Around a year ago Auckland Transport launched a trial and consultation of three potential new bus shelters that they intend to eventually roll out across the region. The trial was held on Symonds St where the three different designs could be trialled next to each other.
The desire for AT to have a new unified shelter design is understandable. There are currently around 32 different shelter designs across the region and each have different materials and therefore maintenance costs. There are also benefits showing PT as a single unified network and benefits to customers from having a consistent experience no matter where they travel. AT say the customer experience will be improved through
a) Enhanced wet weather and wind protection
b) Improved safety features
c) An overall more consistent and legible user experience
d) Sensor activated solar powered lighting
e) The ability to incorporate local identity via art
f) Integration of an enhanced real-time system and (trial of) enhanced customer interface into the shelters
g) Incorporation of other facilities (eg retail, cycle racks etc)
h) The smart shelter concept
i) Way-finding and information
For each design there were variations for small, intermediate and major stops along with a design for large neighbourhood interchanges. The major stops were the ones trialled and are below.
Design A – Design Brand
Design B – Jasmax
Design C – Opus
A paper to the AT Board for Tomorrow has finally recommended a preferred design. The shelters were assessed on 5 key criteria each with a 20% weighting and under which there were additional criteria. This is shown below
And here are how each design rated for the 5 high level criteria
As you can see design A by Design Brand is preferred and scores the highest in most categories. It would be interesting to know the more detailed results to see what would need to be improved to get the score up even higher. I’m surprised the Jasmax design scored so low in areas like Look and Feel as I certainly felt it was at least better than the Opus one. Of the Design Brand shelter AT say
The overall design is characterised by timber, extruded recycled aluminium, glass, and solar powered lighting. There is also the ability for a mains power connection. There is provision for an advertising or digital panel but this can be swapped out for glass and/or timber/ steel/ aluminium and the ability to integrate real time signage. The roof can be glass, solid, or a combination depending on the locational needs. Locations that are more prone to vandalism can have materials changed. This shelter design received the least vandalism during the trial.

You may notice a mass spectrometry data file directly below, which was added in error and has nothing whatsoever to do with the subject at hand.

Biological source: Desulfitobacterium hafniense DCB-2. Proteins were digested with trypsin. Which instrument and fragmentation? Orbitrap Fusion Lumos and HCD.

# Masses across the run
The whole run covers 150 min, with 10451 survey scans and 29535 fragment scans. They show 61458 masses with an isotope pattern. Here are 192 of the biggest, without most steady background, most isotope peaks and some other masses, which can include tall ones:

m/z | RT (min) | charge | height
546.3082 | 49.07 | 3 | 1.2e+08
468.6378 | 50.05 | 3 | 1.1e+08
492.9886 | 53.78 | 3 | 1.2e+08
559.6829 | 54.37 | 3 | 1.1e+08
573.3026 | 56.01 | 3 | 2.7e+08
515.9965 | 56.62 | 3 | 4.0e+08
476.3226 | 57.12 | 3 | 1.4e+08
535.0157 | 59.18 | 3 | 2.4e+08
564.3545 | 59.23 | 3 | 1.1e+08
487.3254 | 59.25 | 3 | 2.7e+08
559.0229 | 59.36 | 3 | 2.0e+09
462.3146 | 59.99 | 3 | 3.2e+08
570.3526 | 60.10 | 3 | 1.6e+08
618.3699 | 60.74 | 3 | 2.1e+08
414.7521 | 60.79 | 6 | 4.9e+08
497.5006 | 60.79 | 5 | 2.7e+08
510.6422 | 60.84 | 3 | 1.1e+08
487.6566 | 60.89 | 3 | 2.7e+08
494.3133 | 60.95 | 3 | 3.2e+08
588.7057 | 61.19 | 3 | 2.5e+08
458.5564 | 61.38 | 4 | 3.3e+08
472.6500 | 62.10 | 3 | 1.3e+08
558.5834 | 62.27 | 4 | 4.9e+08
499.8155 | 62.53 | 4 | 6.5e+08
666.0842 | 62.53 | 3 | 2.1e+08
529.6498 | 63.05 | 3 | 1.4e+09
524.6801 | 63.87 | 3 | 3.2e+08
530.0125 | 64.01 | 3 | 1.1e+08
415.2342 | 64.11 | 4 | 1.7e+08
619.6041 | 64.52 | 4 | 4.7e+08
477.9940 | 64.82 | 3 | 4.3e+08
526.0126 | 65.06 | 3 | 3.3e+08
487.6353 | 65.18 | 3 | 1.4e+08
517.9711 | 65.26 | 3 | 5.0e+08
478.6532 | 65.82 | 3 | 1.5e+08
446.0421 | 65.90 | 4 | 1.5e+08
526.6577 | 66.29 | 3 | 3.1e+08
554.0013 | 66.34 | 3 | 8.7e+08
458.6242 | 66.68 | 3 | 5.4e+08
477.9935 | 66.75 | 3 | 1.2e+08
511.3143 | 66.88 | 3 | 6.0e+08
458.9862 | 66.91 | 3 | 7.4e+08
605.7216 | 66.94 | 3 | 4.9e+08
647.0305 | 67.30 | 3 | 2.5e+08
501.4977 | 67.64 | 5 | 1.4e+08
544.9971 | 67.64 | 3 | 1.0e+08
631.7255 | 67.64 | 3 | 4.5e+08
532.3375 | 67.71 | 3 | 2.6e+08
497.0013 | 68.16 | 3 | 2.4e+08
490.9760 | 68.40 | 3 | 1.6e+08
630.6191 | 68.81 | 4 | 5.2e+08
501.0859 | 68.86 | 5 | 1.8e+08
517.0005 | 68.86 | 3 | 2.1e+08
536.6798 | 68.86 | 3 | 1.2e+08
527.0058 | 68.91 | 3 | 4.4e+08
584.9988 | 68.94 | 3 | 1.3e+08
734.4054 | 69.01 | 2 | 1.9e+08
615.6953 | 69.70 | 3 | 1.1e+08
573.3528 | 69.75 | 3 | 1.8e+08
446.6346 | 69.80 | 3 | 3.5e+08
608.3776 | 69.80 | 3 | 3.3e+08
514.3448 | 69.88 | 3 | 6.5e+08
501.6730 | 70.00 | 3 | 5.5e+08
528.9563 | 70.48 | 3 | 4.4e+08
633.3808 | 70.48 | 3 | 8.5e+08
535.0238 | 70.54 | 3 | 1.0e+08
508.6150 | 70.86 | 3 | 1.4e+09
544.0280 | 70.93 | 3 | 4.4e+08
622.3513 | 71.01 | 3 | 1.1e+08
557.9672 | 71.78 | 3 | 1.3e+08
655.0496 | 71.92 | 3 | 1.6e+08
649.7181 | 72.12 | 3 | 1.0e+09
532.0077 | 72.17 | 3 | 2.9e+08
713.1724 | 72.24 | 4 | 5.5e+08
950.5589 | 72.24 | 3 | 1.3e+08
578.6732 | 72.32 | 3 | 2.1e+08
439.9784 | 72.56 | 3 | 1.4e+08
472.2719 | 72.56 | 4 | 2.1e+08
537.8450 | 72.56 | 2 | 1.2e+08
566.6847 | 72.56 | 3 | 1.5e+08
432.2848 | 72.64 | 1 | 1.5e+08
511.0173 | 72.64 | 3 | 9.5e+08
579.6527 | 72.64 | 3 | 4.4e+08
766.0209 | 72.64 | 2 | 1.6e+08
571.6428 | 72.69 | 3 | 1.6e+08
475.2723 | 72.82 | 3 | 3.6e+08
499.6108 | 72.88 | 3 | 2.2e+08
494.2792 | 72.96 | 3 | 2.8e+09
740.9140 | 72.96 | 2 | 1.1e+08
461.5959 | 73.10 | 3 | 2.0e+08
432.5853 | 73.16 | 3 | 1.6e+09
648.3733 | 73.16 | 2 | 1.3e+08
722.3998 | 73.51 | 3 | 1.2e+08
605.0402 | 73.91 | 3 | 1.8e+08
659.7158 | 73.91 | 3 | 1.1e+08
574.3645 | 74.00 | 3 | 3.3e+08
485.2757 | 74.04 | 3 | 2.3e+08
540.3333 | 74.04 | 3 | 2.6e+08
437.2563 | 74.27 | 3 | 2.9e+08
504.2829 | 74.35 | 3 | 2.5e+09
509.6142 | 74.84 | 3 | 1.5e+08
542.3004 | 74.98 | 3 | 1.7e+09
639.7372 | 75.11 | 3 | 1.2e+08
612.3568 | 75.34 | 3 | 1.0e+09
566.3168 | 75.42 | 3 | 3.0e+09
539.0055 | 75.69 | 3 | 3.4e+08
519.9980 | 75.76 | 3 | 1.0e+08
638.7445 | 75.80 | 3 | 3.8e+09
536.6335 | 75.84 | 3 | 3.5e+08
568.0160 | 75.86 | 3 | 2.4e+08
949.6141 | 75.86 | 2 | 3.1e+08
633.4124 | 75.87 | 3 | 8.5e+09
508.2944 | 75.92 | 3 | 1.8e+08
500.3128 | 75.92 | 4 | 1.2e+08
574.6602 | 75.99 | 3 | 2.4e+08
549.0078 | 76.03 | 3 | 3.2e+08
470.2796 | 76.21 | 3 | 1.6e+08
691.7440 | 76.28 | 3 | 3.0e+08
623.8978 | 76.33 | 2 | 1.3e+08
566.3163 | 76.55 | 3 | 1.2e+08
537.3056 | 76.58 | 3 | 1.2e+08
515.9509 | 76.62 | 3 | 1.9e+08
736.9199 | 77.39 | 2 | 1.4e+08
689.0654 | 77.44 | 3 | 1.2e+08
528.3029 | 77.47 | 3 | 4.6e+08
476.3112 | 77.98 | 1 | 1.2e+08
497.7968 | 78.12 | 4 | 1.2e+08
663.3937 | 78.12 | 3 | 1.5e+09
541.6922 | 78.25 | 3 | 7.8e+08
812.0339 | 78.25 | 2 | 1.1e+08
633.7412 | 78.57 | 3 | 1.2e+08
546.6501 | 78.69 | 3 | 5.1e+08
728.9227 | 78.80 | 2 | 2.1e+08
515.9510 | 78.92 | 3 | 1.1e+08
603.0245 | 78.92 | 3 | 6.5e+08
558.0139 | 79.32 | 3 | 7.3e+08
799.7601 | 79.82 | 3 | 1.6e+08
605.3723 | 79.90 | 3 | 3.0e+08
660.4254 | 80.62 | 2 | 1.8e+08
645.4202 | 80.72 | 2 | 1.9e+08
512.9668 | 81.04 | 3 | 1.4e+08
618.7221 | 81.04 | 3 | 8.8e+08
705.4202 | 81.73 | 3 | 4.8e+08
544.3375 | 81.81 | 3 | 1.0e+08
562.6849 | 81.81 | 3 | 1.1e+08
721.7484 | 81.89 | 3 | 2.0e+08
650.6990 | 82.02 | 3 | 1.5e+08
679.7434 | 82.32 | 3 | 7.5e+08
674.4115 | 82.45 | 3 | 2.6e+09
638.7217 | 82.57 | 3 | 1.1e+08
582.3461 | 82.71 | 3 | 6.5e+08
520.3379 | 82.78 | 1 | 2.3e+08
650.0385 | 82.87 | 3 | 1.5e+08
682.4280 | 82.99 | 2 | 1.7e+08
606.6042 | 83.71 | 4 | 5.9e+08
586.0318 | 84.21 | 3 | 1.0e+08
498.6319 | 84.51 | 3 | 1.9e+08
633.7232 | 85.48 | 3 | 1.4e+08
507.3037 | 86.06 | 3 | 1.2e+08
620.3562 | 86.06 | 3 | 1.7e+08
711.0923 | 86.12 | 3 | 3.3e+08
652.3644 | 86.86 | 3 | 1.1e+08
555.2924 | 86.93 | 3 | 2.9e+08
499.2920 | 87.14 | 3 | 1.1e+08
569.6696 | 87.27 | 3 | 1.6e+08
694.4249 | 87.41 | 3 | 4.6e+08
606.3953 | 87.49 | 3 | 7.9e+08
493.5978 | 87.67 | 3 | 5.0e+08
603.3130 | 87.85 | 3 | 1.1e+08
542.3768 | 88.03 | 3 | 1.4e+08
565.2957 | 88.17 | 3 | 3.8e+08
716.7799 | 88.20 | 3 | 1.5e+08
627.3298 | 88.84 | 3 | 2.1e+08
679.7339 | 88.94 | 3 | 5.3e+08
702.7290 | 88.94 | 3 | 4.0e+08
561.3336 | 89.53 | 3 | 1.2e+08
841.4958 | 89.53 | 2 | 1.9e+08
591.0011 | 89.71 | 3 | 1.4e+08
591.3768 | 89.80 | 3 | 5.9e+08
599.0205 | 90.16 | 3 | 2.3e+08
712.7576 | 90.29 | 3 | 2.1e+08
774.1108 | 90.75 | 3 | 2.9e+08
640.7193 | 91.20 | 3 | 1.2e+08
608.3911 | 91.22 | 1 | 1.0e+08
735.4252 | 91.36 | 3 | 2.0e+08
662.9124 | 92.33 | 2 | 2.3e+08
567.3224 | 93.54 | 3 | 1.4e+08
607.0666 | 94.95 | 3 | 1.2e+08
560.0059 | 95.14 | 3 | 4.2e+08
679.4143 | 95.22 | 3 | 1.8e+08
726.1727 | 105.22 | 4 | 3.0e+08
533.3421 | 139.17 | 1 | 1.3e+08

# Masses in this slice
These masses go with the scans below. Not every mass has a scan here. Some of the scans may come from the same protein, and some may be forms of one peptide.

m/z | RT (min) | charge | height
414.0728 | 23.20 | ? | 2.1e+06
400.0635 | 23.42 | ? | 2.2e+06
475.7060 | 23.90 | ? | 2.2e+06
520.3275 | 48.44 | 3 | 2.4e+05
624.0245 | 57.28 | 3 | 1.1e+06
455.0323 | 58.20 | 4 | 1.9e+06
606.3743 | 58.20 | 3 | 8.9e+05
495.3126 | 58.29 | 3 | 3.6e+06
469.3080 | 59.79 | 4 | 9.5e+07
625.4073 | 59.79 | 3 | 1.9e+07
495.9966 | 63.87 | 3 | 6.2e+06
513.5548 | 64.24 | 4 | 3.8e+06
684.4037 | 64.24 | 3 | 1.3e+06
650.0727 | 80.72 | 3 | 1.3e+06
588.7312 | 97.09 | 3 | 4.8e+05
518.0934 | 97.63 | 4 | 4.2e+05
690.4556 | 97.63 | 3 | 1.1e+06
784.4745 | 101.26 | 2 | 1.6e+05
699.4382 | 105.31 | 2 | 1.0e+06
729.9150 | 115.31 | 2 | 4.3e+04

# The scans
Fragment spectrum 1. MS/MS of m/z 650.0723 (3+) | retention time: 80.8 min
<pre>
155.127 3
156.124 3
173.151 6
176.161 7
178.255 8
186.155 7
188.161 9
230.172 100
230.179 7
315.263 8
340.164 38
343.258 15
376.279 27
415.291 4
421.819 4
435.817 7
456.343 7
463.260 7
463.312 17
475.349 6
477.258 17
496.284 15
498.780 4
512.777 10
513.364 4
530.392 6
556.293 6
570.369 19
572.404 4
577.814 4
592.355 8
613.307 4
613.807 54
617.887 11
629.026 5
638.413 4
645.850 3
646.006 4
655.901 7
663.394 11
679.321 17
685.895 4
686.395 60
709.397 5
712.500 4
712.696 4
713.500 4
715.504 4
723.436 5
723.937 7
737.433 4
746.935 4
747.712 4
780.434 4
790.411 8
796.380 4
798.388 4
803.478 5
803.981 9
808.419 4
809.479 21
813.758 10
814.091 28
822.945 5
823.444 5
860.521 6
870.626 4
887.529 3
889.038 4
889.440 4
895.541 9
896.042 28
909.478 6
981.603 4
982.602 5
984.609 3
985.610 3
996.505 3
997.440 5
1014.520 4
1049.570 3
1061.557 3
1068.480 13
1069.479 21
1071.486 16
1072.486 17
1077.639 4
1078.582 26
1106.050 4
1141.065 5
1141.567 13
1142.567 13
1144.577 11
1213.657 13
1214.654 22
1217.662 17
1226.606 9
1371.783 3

Here are the three standard versions of Design A.
AT say the neighbourhood interchanges will be bespoke designs using elements and parts of the design however they will have individual public and stakeholder engagement. Up to 20 neighbourhood interchanges will be needed and AT want to ensure that they “are impressive from both a form and functionality perspective”. Some concept designs for one are below
AT do note that there are some risks with the new design and one of those is advertising and that a number of shelters are currently owned and maintained by Adshel. They say they’re examining the agreements they have and the impacts the new design will have and that over time those may change but they suggest long term (8-10 years) it will likely result in AT owning and managing any advertising on their own. This suggests that we’re not likely to see advertising disappear from bus stops in the future.
The normal shelters will be rolled out as budgets allow and will be replacing existing shelters that are approaching their end of life as well as targeted around supporting the roll out of the new network. They will also be installed on road upgrade projects such as Te Atatu Rd. Funding for the shelters comes from three areas, budgets for bus stop improvements, bus stop renewals and as part of larger corridor projects such as Te Atatu Rd. The improvements and renewals budgets over the next three years equate to $10.6 million and are broken down below
The new shelter design including assembly, hardwood seat, carved front portal and a lock-up box comes in at approximately $13,977 +GST which is ~$1,200 more than the existing shelter design being rolled out today. Install costs vary considerably dependant on the site and whether the installation is at a new or existing site but there is unlikely to be any real difference to current install costs (which range between $5,000 – $10,000 per shelter). At time of writing the final cost for the shelter is yet to be finalised as it is dependent on order numbers (bulk orders will produce further discount) but is expected to reduce further from the price above.
It is the intention to bulk order these shelters through tender, once budget certainty is gained.
I’m looking forward to seeing these new shelters starting to appear around the city.